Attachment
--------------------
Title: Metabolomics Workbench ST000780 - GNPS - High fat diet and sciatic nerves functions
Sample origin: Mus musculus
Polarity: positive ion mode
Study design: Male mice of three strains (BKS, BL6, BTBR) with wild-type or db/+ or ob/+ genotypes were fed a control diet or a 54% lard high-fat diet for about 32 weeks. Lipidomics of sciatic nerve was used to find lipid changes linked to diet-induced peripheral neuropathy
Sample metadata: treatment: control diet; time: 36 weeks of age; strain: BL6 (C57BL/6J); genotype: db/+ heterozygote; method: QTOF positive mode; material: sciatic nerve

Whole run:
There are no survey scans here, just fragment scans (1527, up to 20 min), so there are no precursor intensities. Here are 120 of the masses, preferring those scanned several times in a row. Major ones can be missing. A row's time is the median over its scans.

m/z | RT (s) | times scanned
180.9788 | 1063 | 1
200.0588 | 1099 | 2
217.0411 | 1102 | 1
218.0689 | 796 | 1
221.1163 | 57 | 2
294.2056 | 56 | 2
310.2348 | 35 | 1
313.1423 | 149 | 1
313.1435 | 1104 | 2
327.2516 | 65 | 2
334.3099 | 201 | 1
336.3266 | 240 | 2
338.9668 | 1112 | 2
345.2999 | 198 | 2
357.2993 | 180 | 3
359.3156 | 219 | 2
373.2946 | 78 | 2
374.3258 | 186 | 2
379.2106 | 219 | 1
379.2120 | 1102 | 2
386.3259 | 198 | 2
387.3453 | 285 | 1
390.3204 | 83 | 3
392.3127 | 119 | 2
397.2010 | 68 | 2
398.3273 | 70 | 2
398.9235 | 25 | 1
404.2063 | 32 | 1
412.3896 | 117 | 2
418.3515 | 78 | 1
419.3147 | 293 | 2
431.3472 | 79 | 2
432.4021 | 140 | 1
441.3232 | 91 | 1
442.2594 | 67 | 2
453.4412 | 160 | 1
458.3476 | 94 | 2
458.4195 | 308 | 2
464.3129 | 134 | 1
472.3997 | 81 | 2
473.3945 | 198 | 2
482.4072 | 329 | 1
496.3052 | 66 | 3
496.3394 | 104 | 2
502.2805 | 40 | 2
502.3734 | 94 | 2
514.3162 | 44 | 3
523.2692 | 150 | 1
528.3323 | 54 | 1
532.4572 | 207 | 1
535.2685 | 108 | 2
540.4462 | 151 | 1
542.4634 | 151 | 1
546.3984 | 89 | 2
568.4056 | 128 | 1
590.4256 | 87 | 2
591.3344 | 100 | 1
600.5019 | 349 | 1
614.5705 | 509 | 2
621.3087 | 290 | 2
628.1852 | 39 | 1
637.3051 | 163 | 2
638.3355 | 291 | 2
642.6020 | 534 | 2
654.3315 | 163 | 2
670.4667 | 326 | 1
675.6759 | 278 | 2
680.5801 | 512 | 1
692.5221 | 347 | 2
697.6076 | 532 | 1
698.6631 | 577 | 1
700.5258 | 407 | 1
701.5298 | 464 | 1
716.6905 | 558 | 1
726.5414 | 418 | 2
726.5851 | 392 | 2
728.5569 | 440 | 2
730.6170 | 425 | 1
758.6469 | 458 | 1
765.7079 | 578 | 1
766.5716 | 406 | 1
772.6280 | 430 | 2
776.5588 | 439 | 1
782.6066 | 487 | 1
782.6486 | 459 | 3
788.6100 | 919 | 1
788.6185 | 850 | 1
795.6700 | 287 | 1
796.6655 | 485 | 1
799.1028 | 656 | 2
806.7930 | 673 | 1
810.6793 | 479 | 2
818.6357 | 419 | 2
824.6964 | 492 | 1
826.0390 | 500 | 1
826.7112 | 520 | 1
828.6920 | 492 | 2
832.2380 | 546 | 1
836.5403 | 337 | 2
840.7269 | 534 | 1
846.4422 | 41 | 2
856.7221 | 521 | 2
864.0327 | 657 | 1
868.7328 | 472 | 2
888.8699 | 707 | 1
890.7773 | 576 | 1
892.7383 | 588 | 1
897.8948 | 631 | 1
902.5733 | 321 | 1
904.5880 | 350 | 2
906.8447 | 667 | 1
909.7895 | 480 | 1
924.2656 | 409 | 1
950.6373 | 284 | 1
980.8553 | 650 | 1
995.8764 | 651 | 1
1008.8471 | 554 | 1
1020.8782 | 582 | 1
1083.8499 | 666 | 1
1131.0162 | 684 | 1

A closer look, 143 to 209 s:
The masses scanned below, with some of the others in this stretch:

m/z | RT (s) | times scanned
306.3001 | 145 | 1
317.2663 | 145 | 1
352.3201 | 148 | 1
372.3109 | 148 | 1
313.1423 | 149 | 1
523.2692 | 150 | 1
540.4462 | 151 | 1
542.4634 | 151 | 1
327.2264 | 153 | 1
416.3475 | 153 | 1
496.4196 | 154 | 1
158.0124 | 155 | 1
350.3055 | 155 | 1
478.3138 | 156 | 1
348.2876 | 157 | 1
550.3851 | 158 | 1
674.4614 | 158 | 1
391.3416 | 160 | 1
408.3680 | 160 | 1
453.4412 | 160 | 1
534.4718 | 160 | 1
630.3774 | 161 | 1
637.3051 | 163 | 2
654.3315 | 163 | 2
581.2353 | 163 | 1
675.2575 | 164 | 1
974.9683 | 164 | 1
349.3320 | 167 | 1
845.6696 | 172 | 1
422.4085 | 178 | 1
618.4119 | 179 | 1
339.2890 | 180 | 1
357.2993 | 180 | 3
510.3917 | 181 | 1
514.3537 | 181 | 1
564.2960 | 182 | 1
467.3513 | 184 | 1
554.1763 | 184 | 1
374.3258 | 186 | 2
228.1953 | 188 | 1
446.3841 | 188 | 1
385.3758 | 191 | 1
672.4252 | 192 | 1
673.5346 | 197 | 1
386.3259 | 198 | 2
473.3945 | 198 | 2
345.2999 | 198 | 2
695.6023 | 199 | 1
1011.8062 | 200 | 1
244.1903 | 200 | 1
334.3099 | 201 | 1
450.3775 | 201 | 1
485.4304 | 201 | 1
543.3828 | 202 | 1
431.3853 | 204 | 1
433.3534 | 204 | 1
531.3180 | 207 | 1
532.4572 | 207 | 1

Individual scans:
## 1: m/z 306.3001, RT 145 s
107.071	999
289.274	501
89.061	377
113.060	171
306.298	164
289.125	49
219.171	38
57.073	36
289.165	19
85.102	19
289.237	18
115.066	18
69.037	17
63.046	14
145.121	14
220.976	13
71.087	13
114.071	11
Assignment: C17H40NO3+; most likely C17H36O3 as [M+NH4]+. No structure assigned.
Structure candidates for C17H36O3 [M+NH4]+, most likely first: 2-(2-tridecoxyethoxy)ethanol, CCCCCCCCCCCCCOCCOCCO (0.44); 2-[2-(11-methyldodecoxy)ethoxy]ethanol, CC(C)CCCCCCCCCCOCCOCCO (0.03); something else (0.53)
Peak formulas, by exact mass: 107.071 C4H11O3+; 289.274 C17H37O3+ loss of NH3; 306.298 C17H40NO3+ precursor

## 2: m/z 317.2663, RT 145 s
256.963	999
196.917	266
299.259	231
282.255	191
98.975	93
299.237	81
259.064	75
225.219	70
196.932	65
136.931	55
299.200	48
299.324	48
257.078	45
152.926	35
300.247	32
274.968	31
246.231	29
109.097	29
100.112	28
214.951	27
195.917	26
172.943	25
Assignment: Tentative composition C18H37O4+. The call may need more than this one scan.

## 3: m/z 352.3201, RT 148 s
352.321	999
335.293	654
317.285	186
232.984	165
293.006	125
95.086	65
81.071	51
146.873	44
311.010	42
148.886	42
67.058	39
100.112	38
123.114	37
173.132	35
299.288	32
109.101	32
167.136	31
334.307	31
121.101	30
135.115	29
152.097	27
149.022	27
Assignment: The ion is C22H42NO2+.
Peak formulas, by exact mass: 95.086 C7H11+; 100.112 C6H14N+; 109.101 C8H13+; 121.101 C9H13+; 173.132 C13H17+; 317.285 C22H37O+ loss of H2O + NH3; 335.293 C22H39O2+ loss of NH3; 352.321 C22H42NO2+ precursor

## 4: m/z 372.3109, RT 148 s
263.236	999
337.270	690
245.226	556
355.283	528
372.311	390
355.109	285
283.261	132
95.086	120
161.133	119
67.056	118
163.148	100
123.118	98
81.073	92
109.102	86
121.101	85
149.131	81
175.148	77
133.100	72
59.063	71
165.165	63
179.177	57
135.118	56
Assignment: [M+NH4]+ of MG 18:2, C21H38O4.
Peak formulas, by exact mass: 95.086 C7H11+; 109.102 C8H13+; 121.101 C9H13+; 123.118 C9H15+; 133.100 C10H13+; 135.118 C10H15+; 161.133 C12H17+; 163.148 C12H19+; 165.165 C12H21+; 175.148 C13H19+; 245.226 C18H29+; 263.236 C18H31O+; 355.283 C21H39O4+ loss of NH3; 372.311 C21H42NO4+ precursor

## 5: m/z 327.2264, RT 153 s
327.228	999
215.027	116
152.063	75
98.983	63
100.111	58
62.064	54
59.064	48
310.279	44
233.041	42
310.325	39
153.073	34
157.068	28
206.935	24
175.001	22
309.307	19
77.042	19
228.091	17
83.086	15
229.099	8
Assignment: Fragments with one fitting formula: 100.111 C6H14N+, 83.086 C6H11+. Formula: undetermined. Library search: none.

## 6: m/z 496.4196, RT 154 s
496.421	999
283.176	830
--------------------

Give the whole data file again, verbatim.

Title: Metabolomics Workbench ST000780 - GNPS - High fat diet and sciatic nerves functions
Sample origin: Mus musculus
Polarity: positive ion mode
Study design: Male mice of three strains (BKS, BL6, BTBR) with wild-type or db/+ or ob/+ genotypes were fed a control diet or a 54% lard high-fat diet for about 32 weeks. Lipidomics of sciatic nerve was used to find lipid changes linked to diet-induced peripheral neuropathy
Sample metadata: treatment: control diet; time: 36 weeks of age; strain: BL6 (C57BL/6J); genotype: db/+ heterozygote; method: QTOF positive mode; material: sciatic nerve

Whole run:
There are no survey scans here, just fragment scans (1527, up to 20 min), so there are no precursor intensities. Here are 120 of the masses, preferring those scanned several times in a row. Major ones can be missing. A row's time is the median over its scans.

m/z | RT (s) | times scanned
180.9788 | 1063 | 1
200.0588 | 1099 | 2
217.0411 | 1102 | 1
218.0689 | 796 | 1
221.1163 | 57 | 2
294.2056 | 56 | 2
310.2348 | 35 | 1
313.1423 | 149 | 1
313.1435 | 1104 | 2
327.2516 | 65 | 2
334.3099 | 201 | 1
336.3266 | 240 | 2
338.9668 | 1112 | 2
345.2999 | 198 | 2
357.2993 | 180 | 3
359.3156 | 219 | 2
373.2946 | 78 | 2
374.3258 | 186 | 2
379.2106 | 219 | 1
379.2120 | 1102 | 2
386.3259 | 198 | 2
387.3453 | 285 | 1
390.3204 | 83 | 3
392.3127 | 119 | 2
397.2010 | 68 | 2
398.3273 | 70 | 2
398.9235 | 25 | 1
404.2063 | 32 | 1
412.3896 | 117 | 2
418.3515 | 78 | 1
419.3147 | 293 | 2
431.3472 | 79 | 2
432.4021 | 140 | 1
441.3232 | 91 | 1
442.2594 | 67 | 2
453.4412 | 160 | 1
458.3476 | 94 | 2
458.4195 | 308 | 2
464.3129 | 134 | 1
472.3997 | 81 | 2
473.3945 | 198 | 2
482.4072 | 329 | 1
496.3052 | 66 | 3
496.3394 | 104 | 2
502.2805 | 40 | 2
502.3734 | 94 | 2
514.3162 | 44 | 3
523.2692 | 150 | 1
528.3323 | 54 | 1
532.4572 | 207 | 1
535.2685 | 108 | 2
540.4462 | 151 | 1
542.4634 | 151 | 1
546.3984 | 89 | 2
568.4056 | 128 | 1
590.4256 | 87 | 2
591.3344 | 100 | 1
600.5019 | 349 | 1
614.5705 | 509 | 2
621.3087 | 290 | 2
628.1852 | 39 | 1
637.3051 | 163 | 2
638.3355 | 291 | 2
642.6020 | 534 | 2
654.3315 | 163 | 2
670.4667 | 326 | 1
675.6759 | 278 | 2
680.5801 | 512 | 1
692.5221 | 347 | 2
697.6076 | 532 | 1
698.6631 | 577 | 1
700.5258 | 407 | 1
701.5298 | 464 | 1
716.6905 | 558 | 1
726.5414 | 418 | 2
726.5851 | 392 | 2
728.5569 | 440 | 2
730.6170 | 425 | 1
758.6469 | 458 | 1
765.7079 | 578 | 1
766.5716 | 406 | 1
772.6280 | 430 | 2
776.5588 | 439 | 1
782.6066 | 487 | 1
782.6486 | 459 | 3
788.6100 | 919 | 1
788.6185 | 850 | 1
795.6700 | 287 | 1
796.6655 | 485 | 1
799.1028 | 656 | 2
806.7930 | 673 | 1
810.6793 | 479 | 2
818.6357 | 419 | 2
824.6964 | 492 | 1
826.0390 | 500 | 1
826.7112 | 520 | 1
828.6920 | 492 | 2
832.2380 | 546 | 1
836.5403 | 337 | 2
840.7269 | 534 | 1
846.4422 | 41 | 2
856.7221 | 521 | 2
864.0327 | 657 | 1
868.7328 | 472 | 2
888.8699 | 707 | 1
890.7773 | 576 | 1
892.7383 | 588 | 1
897.8948 | 631 | 1
902.5733 | 321 | 1
904.5880 | 350 | 2
906.8447 | 667 | 1
909.7895 | 480 | 1
924.2656 | 409 | 1
950.6373 | 284 | 1
980.8553 | 650 | 1
995.8764 | 651 | 1
1008.8471 | 554 | 1
1020.8782 | 582 | 1
1083.8499 | 666 | 1
1131.0162 | 684 | 1

A closer look, 143 to 209 s:
The masses scanned below, with some of the others in this stretch:

m/z | RT (s) | times scanned
306.3001 | 145 | 1
317.2663 | 145 | 1
352.3201 | 148 | 1
372.3109 | 148 | 1
313.1423 | 149 | 1
523.2692 | 150 | 1
540.4462 | 151 | 1
542.4634 | 151 | 1
327.2264 | 153 | 1
416.3475 | 153 | 1
496.4196 | 154 | 1
158.0124 | 155 | 1
350.3055 | 155 | 1
478.3138 | 156 | 1
348.2876 | 157 | 1
550.3851 | 158 | 1
674.4614 | 158 | 1
391.3416 | 160 | 1
408.3680 | 160 | 1
453.4412 | 160 | 1
534.4718 | 160 | 1
630.3774 | 161 | 1
637.3051 | 163 | 2
654.3315 | 163 | 2
581.2353 | 163 | 1
675.2575 | 164 | 1
974.9683 | 164 | 1
349.3320 | 167 | 1
845.6696 | 172 | 1
422.4085 | 178 | 1
618.4119 | 179 | 1
339.2890 | 180 | 1
357.2993 | 180 | 3
510.3917 | 181 | 1
514.3537 | 181 | 1
564.2960 | 182 | 1
467.3513 | 184 | 1
554.1763 | 184 | 1
374.3258 | 186 | 2
228.1953 | 188 | 1
446.3841 | 188 | 1
385.3758 | 191 | 1
672.4252 | 192 | 1
673.5346 | 197 | 1
386.3259 | 198 | 2
473.3945 | 198 | 2
345.2999 | 198 | 2
695.6023 | 199 | 1
1011.8062 | 200 | 1
244.1903 | 200 | 1
334.3099 | 201 | 1
450.3775 | 201 | 1
485.4304 | 201 | 1
543.3828 | 202 | 1
431.3853 | 204 | 1
433.3534 | 204 | 1
531.3180 | 207 | 1
532.4572 | 207 | 1

Individual scans:
## 1: m/z 306.3001, RT 145 s
107.071	999
289.274	501
89.061	377
113.060	171
306.298	164
289.125	49
219.171	38
57.073	36
289.165	19
85.102	19
289.237	18
115.066	18
69.037	17
63.046	14
145.121	14
220.976	13
71.087	13
114.071	11
Assignment: C17H40NO3+; most likely C17H36O3 as [M+NH4]+. No structure assigned.
Structure candidates for C17H36O3 [M+NH4]+, most likely first: 2-(2-tridecoxyethoxy)ethanol, CCCCCCCCCCCCCOCCOCCO (0.44); 2-[2-(11-methyldodecoxy)ethoxy]ethanol, CC(C)CCCCCCCCCCOCCOCCO (0.03); something else (0.53)
Peak formulas, by exact mass: 107.071 C4H11O3+; 289.274 C17H37O3+ loss of NH3; 306.298 C17H40NO3+ precursor

## 2: m/z 317.2663, RT 145 s
256.963	999
196.917	266
299.259	231
282.255	191
98.975	93
299.237	81
259.064	75
225.219	70
196.932	65
136.931	55
299.200	48
299.324	48
257.078	45
152.926	35
300.247	32
274.968	31
246.231	29
109.097	29
100.112	28
214.951	27
195.917	26
172.943	25
Assignment: Tentative composition C18H37O4+. The call may need more than this one scan.

## 3: m/z 352.3201, RT 148 s
352.321	999
335.293	654
317.285	186
232.984	165
293.006	125
95.086	65
81.071	51
146.873	44
311.010	42
148.886	42
67.058	39
100.112	38
123.114	37
173.132	35
299.288	32
109.101	32
167.136	31
334.307	31
121.101	30
135.115	29
152.097	27
149.022	27
Assignment: The ion is C22H42NO2+.
Peak formulas, by exact mass: 95.086 C7H11+; 100.112 C6H14N+; 109.101 C8H13+; 121.101 C9H13+; 173.132 C13H17+; 317.285 C22H37O+ loss of H2O + NH3; 335.293 C22H39O2+ loss of NH3; 352.321 C22H42NO2+ precursor

## 4: m/z 372.3109, RT 148 s
263.236	999
337.270	690
245.226	556
355.283	528
372.311	390
355.109	285
283.261	132
95.086	120
161.133	119
67.056	118
163.148	100
123.118	98
81.073	92
109.102	86
121.101	85
149.131	81
175.148	77
133.100	72
59.063	71
165.165	63
179.177	57
135.118	56
Assignment: [M+NH4]+ of MG 18:2, C21H38O4.
Peak formulas, by exact mass: 95.086 C7H11+; 109.102 C8H13+; 121.101 C9H13+; 123.118 C9H15+; 133.100 C10H13+; 135.118 C10H15+; 161.133 C12H17+; 163.148 C12H19+; 165.165 C12H21+; 175.148 C13H19+; 245.226 C18H29+; 263.236 C18H31O+; 355.283 C21H39O4+ loss of NH3; 372.311 C21H42NO4+ precursor

## 5: m/z 327.2264, RT 153 s
327.228	999
215.027	116
152.063	75
98.983	63
100.111	58
62.064	54
59.064	48
310.279	44
233.041	42
310.325	39
153.073	34
157.068	28
206.935	24
175.001	22
309.307	19
77.042	19
228.091	17
83.086	15
229.099	8
Assignment: Fragments with one fitting formula: 100.111 C6H14N+, 83.086 C6H11+. Formula: undetermined. Library search: none.

## 6: m/z 496.4196, RT 154 s
496.421	999
283.176	830